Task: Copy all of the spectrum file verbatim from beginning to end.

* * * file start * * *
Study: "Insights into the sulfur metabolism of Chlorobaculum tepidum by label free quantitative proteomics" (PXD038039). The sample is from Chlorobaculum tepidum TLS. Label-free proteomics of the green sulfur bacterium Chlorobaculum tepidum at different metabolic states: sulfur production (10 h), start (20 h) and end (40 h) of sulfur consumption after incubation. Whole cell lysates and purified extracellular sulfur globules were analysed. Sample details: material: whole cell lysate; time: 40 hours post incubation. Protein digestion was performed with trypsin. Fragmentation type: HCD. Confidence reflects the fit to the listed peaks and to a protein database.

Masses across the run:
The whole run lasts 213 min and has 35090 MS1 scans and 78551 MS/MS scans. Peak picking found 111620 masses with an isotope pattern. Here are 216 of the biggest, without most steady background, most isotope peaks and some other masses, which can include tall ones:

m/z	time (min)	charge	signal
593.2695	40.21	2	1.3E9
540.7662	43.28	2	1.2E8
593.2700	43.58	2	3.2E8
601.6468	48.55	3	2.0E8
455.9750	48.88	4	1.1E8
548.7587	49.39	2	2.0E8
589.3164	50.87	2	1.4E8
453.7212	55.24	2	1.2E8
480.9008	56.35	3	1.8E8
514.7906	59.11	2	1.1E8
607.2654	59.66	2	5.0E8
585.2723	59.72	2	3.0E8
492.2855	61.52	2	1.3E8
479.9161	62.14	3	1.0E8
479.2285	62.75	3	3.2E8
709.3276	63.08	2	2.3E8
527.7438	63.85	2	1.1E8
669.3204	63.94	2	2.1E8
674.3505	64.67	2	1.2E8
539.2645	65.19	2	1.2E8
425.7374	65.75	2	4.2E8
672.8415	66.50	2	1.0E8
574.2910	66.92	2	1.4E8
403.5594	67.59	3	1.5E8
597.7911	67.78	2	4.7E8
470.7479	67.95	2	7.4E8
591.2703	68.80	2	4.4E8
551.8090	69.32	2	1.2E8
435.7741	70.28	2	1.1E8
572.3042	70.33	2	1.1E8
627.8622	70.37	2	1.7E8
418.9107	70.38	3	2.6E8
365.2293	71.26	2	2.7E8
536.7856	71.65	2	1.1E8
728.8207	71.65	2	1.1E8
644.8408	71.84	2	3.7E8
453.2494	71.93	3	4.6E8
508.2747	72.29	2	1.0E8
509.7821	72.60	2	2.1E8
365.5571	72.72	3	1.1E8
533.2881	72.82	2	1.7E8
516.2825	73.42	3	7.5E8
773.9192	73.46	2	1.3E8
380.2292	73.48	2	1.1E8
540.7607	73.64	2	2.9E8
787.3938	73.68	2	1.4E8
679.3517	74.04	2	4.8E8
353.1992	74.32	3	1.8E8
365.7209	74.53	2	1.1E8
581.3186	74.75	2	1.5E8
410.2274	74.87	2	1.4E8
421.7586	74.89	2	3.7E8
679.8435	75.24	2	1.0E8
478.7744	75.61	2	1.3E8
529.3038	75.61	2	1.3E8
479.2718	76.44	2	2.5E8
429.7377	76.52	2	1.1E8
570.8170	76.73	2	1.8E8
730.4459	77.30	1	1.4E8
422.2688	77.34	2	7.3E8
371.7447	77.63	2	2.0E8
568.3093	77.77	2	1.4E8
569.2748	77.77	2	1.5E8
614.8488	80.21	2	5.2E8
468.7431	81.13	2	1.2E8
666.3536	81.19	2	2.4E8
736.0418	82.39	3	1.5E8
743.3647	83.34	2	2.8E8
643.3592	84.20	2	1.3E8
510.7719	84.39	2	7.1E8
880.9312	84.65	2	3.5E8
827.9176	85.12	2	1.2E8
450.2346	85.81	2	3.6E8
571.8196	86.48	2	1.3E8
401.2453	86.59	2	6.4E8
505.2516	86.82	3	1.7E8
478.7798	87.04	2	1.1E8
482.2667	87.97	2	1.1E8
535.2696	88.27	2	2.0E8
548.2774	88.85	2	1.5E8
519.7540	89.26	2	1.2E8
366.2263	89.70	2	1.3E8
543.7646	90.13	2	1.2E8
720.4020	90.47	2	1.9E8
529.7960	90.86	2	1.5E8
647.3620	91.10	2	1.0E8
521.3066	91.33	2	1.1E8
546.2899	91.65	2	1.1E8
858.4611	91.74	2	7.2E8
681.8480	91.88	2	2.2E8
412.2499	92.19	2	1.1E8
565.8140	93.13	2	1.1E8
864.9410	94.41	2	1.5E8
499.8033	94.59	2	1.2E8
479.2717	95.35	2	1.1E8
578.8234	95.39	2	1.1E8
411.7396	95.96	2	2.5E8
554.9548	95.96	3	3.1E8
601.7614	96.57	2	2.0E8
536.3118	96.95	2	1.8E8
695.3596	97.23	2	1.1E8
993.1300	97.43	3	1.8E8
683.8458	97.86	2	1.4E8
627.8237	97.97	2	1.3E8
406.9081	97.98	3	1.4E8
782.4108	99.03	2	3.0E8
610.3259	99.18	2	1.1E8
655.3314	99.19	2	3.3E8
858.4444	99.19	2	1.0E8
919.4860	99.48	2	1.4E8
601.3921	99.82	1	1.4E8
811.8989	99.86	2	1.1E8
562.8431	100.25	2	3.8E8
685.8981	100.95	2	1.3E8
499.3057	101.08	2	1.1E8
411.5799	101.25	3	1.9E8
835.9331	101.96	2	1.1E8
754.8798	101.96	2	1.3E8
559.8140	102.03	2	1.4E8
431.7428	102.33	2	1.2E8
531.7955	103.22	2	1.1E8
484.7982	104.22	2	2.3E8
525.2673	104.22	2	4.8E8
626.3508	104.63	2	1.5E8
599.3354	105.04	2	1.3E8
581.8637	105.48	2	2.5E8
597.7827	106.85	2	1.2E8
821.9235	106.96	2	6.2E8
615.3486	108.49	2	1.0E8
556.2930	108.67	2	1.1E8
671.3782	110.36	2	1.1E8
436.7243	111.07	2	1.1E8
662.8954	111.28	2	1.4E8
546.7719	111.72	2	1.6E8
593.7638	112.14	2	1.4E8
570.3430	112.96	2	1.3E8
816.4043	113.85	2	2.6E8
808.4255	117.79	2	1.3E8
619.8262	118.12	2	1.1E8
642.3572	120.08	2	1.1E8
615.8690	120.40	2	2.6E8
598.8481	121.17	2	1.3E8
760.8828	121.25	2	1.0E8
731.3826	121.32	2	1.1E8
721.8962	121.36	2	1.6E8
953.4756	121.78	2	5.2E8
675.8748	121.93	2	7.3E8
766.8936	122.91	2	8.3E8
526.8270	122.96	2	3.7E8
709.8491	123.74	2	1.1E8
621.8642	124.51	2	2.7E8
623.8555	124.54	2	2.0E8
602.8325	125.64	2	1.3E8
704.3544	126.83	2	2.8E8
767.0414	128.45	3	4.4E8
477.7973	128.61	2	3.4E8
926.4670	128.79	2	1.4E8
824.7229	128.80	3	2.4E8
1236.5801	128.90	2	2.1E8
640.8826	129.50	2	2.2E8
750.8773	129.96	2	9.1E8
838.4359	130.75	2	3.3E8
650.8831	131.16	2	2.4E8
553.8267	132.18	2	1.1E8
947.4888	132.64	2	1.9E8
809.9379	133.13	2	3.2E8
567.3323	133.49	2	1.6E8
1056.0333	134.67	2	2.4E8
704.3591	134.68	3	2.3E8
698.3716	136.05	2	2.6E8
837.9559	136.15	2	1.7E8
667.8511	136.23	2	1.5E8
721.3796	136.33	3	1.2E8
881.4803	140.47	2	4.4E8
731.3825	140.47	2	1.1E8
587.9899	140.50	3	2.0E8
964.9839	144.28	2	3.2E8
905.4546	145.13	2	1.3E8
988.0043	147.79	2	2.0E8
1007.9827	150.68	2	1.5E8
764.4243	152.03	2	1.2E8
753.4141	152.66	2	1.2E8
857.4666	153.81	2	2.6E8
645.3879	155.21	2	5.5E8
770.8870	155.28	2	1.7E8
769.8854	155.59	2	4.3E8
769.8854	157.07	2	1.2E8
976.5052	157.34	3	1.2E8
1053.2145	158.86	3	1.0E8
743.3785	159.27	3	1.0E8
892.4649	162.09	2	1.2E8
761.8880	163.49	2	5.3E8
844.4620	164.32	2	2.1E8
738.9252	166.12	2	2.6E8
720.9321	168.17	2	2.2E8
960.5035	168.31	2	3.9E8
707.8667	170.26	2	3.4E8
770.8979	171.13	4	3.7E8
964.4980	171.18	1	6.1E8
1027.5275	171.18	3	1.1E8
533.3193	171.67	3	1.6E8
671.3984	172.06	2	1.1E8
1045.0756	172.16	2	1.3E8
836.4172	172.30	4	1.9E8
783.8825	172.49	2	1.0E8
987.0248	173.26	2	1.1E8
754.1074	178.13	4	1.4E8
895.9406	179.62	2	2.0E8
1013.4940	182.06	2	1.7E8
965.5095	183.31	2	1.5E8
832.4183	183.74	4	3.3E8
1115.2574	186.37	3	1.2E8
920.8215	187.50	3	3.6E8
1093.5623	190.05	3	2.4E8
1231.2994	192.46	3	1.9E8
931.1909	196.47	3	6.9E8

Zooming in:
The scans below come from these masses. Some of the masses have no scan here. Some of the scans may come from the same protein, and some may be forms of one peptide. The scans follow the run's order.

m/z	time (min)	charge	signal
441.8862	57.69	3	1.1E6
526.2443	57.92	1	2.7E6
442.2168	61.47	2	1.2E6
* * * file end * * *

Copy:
Study: "Insights into the sulfur metabolism of Chlorobaculum tepidum by label free quantitative proteomics" (PXD038039). The sample is from Chlorobaculum tepidum TLS. Label-free proteomics of the green sulfur bacterium Chlorobaculum tepidum at different metabolic states: sulfur production (10 h), start (20 h) and end (40 h) of sulfur consumption after incubation. Whole cell lysates and purified extracellular sulfur globules were analysed. Sample details: material: whole cell lysate; time: 40 hours post incubation. Protein digestion was performed with trypsin. Fragmentation type: HCD. Confidence reflects the fit to the listed peaks and to a protein database.

Masses across the run:
The whole run lasts 213 min and has 35090 MS1 scans and 78551 MS/MS scans. Peak picking found 111620 masses with an isotope pattern. Here are 216 of the biggest, without most steady background, most isotope peaks and some other masses, which can include tall ones:

m/z	time (min)	charge	signal
593.2695	40.21	2	1.3E9
540.7662	43.28	2	1.2E8
593.2700	43.58	2	3.2E8
601.6468	48.55	3	2.0E8
455.9750	48.88	4	1.1E8
548.7587	49.39	2	2.0E8
589.3164	50.87	2	1.4E8
453.7212	55.24	2	1.2E8
480.9008	56.35	3	1.8E8
514.7906	59.11	2	1.1E8
607.2654	59.66	2	5.0E8
585.2723	59.72	2	3.0E8
492.2855	61.52	2	1.3E8
479.9161	62.14	3	1.0E8
479.2285	62.75	3	3.2E8
709.3276	63.08	2	2.3E8
527.7438	63.85	2	1.1E8
669.3204	63.94	2	2.1E8
674.3505	64.67	2	1.2E8
539.2645	65.19	2	1.2E8
425.7374	65.75	2	4.2E8
672.8415	66.50	2	1.0E8
574.2910	66.92	2	1.4E8
403.5594	67.59	3	1.5E8
597.7911	67.78	2	4.7E8
470.7479	67.95	2	7.4E8
591.2703	68.80	2	4.4E8
551.8090	69.32	2	1.2E8
435.7741	70.28	2	1.1E8
572.3042	70.33	2	1.1E8
627.8622	70.37	2	1.7E8
418.9107	70.38	3	2.6E8
365.2293	71.26	2	2.7E8
536.7856	71.65	2	1.1E8
728.8207	71.65	2	1.1E8
644.8408	71.84	2	3.7E8
453.2494	71.93	3	4.6E8
508.2747	72.29	2	1.0E8
509.7821	72.60	2	2.1E8
365.5571	72.72	3	1.1E8
533.2881	72.82	2	1.7E8
516.2825	73.42	3	7.5E8
773.9192	73.46	2	1.3E8
380.2292	73.48	2	1.1E8
540.7607	73.64	2	2.9E8
787.3938	73.68	2	1.4E8
679.3517	74.04	2	4.8E8
353.1992	74.32	3	1.8E8
365.7209	74.53	2	1.1E8
581.3186	74.75	2	1.5E8
410.2274	74.87	2	1.4E8
421.7586	74.89	2	3.7E8
679.8435	75.24	2	1.0E8
478.7744	75.61	2	1.3E8
529.3038	75.61	2	1.3E8
479.2718	76.44	2	2.5E8
429.7377	76.52	2	1.1E8
570.8170	76.73	2	1.8E8
730.4459	77.30	1	1.4E8
422.2688	77.34	2	7.3E8
371.7447	77.63	2	2.0E8
568.3093	77.77	2	1.4E8
569.2748	77.77	2	1.5E8
614.8488	80.21	2	5.2E8
468.7431	81.13	2	1.2E8
666.3536	81.19	2	2.4E8
736.0418	82.39	3	1.5E8
743.3647	83.34	2	2.8E8
643.3592	84.20	2	1.3E8
510.7719	84.39	2	7.1E8
880.9312	84.65	2	3.5E8
827.9176	85.12	2	1.2E8
450.2346	85.81	2	3.6E8
571.8196	86.48	2	1.3E8
401.2453	86.59	2	6.4E8
505.2516	86.82	3	1.7E8
478.7798	87.04	2	1.1E8
482.2667	87.97	2	1.1E8
535.2696	88.27	2	2.0E8
548.2774	88.85	2	1.5E8
519.7540	89.26	2	1.2E8
366.2263	89.70	2	1.3E8
543.7646	90.13	2	1.2E8
720.4020	90.47	2	1.9E8
529.7960	90.86	2	1.5E8
647.3620	91.10	2	1.0E8
521.3066	91.33	2	1.1E8
546.2899	91.65	2	1.1E8
858.4611	91.74	2	7.2E8
681.8480	91.88	2	2.2E8
412.2499	92.19	2	1.1E8
565.8140	93.13	2	1.1E8
864.9410	94.41	2	1.5E8
499.8033	94.59	2	1.2E8
479.2717	95.35	2	1.1E8
578.8234	95.39	2	1.1E8
411.7396	95.96	2	2.5E8
554.9548	95.96	3	3.1E8
601.7614	96.57	2	2.0E8
536.3118	96.95	2	1.8E8
695.3596	97.23	2	1.1E8
993.1300	97.43	3	1.8E8
683.8458	97.86	2	1.4E8
627.8237	97.97	2	1.3E8
406.9081	97.98	3	1.4E8
782.4108	99.03	2	3.0E8
610.3259	99.18	2	1.1E8
655.3314	99.19	2	3.3E8
858.4444	99.19	2	1.0E8
919.4860	99.48	2	1.4E8
601.3921	99.82	1	1.4E8
811.8989	99.86	2	1.1E8
562.8431	100.25	2	3.8E8
685.8981	100.95	2	1.3E8
499.3057	101.08	2	1.1E8
411.5799	101.25	3	1.9E8
835.9331	101.96	2	1.1E8
754.8798	101.96	2	1.3E8
559.8140	102.03	2	1.4E8
431.7428	102.33	2	1.2E8
531.7955	103.22	2	1.1E8
484.7982	104.22	2	2.3E8
525.2673	104.22	2	4.8E8
626.3508	104.63	2	1.5E8
599.3354	105.04	2	1.3E8
581.8637	105.48	2	2.5E8
597.7827	106.85	2	1.2E8
821.9235	106.96	2	6.2E8
615.3486	108.49	2	1.0E8
556.2930	108.67	2	1.1E8
671.3782	110.36	2	1.1E8
436.7243	111.07	2	1.1E8
662.8954	111.28	2	1.4E8
546.7719	111.72	2	1.6E8
593.7638	112.14	2	1.4E8
570.3430	112.96	2	1.3E8
816.4043	113.85	2	2.6E8
808.4255	117.79	2	1.3E8
619.8262	118.12	2	1.1E8
642.3572	120.08	2	1.1E8
615.8690	120.40	2	2.6E8
598.8481	121.17	2	1.3E8
760.8828	121.25	2	1.0E8
731.3826	121.32	2	1.1E8
721.8962	121.36	2	1.6E8
953.4756	121.78	2	5.2E8
675.8748	121.93	2	7.3E8
766.8936	122.91	2	8.3E8
526.8270	122.96	2	3.7E8
709.8491	123.74	2	1.1E8
621.8642	124.51	2	2.7E8
623.8555	124.54	2	2.0E8
602.8325	125.64	2	1.3E8
704.3544	126.83	2	2.8E8
767.0414	128.45	3	4.4E8
477.7973	128.61	2	3.4E8
926.4670	128.79	2	1.4E8
824.7229	128.80	3	2.4E8
1236.5801	128.90	2	2.1E8
640.8826	129.50	2	2.2E8
750.8773	129.96	2	9.1E8
838.4359	130.75	2	3.3E8
650.8831	131.16	2	2.4E8
553.8267	132.18	2	1.1E8
947.4888	132.64	2	1.9E8
809.9379	133.13	2	3.2E8
567.3323	133.49	2	1.6E8
1056.0333	134.67	2	2.4E8
704.3591	134.68	3	2.3E8
698.3716	136.05	2	2.6E8
837.9559	136.15	2	1.7E8
667.8511	136.23	2	1.5E8
721.3796	136.33	3	1.2E8
881.4803	140.47	2	4.4E8
731.3825	140.47	2	1.1E8
587.9899	140.50	3	2.0E8
964.9839	144.28	2	3.2E8
905.4546	145.13	2	1.3E8
988.0043	147.79	2	2.0E8
1007.9827	150.68	2	1.5E8
764.4243	152.03	2	1.2E8
753.4141	152.66	2	1.2E8
857.4666	153.81	2	2.6E8
645.3879	155.21	2	5.5E8
770.8870	155.28	2	1.7E8
769.8854	155.59	2	4.3E8
769.8854	157.07	2	1.2E8
976.5052	157.34	3	1.2E8
1053.2145	158.86	3	1.0E8
743.3785	159.27	3	1.0E8
892.4649	162.09	2	1.2E8
761.8880	163.49	2	5.3E8
844.4620	164.32	2	2.1E8
738.9252	166.12	2	2.6E8
720.9321	168.17	2	2.2E8
960.5035	168.31	2	3.9E8
707.8667	170.26	2	3.4E8
770.8979	171.13	4	3.7E8
964.4980	171.18	1	6.1E8
1027.5275	171.18	3	1.1E8
533.3193	171.67	3	1.6E8
671.3984	172.06	2	1.1E8
1045.0756	172.16	2	1.3E8
836.4172	172.30	4	1.9E8
783.8825	172.49	2	1.0E8
987.0248	173.26	2	1.1E8
754.1074	178.13	4	1.4E8
895.9406	179.62	2	2.0E8
1013.4940	182.06	2	1.7E8
965.5095	183.31	2	1.5E8
832.4183	183.74	4	3.3E8
1115.2574	186.37	3	1.2E8
920.8215	187.50	3	3.6E8
1093.5623	190.05	3	2.4E8
1231.2994	192.46	3	1.9E8
931.1909	196.47	3	6.9E8

Zooming in:
The scans below come from these masses. Some of the masses have no scan here. Some of the scans may come from the same protein, and some may be forms of one peptide. The scans follow the run's order.

m/z	time (min)	charge	signal
441.8862	57.69	3	1.1E6
526.2443	57.92	1	2.7E6
442.2168	61.47	2	1.2E6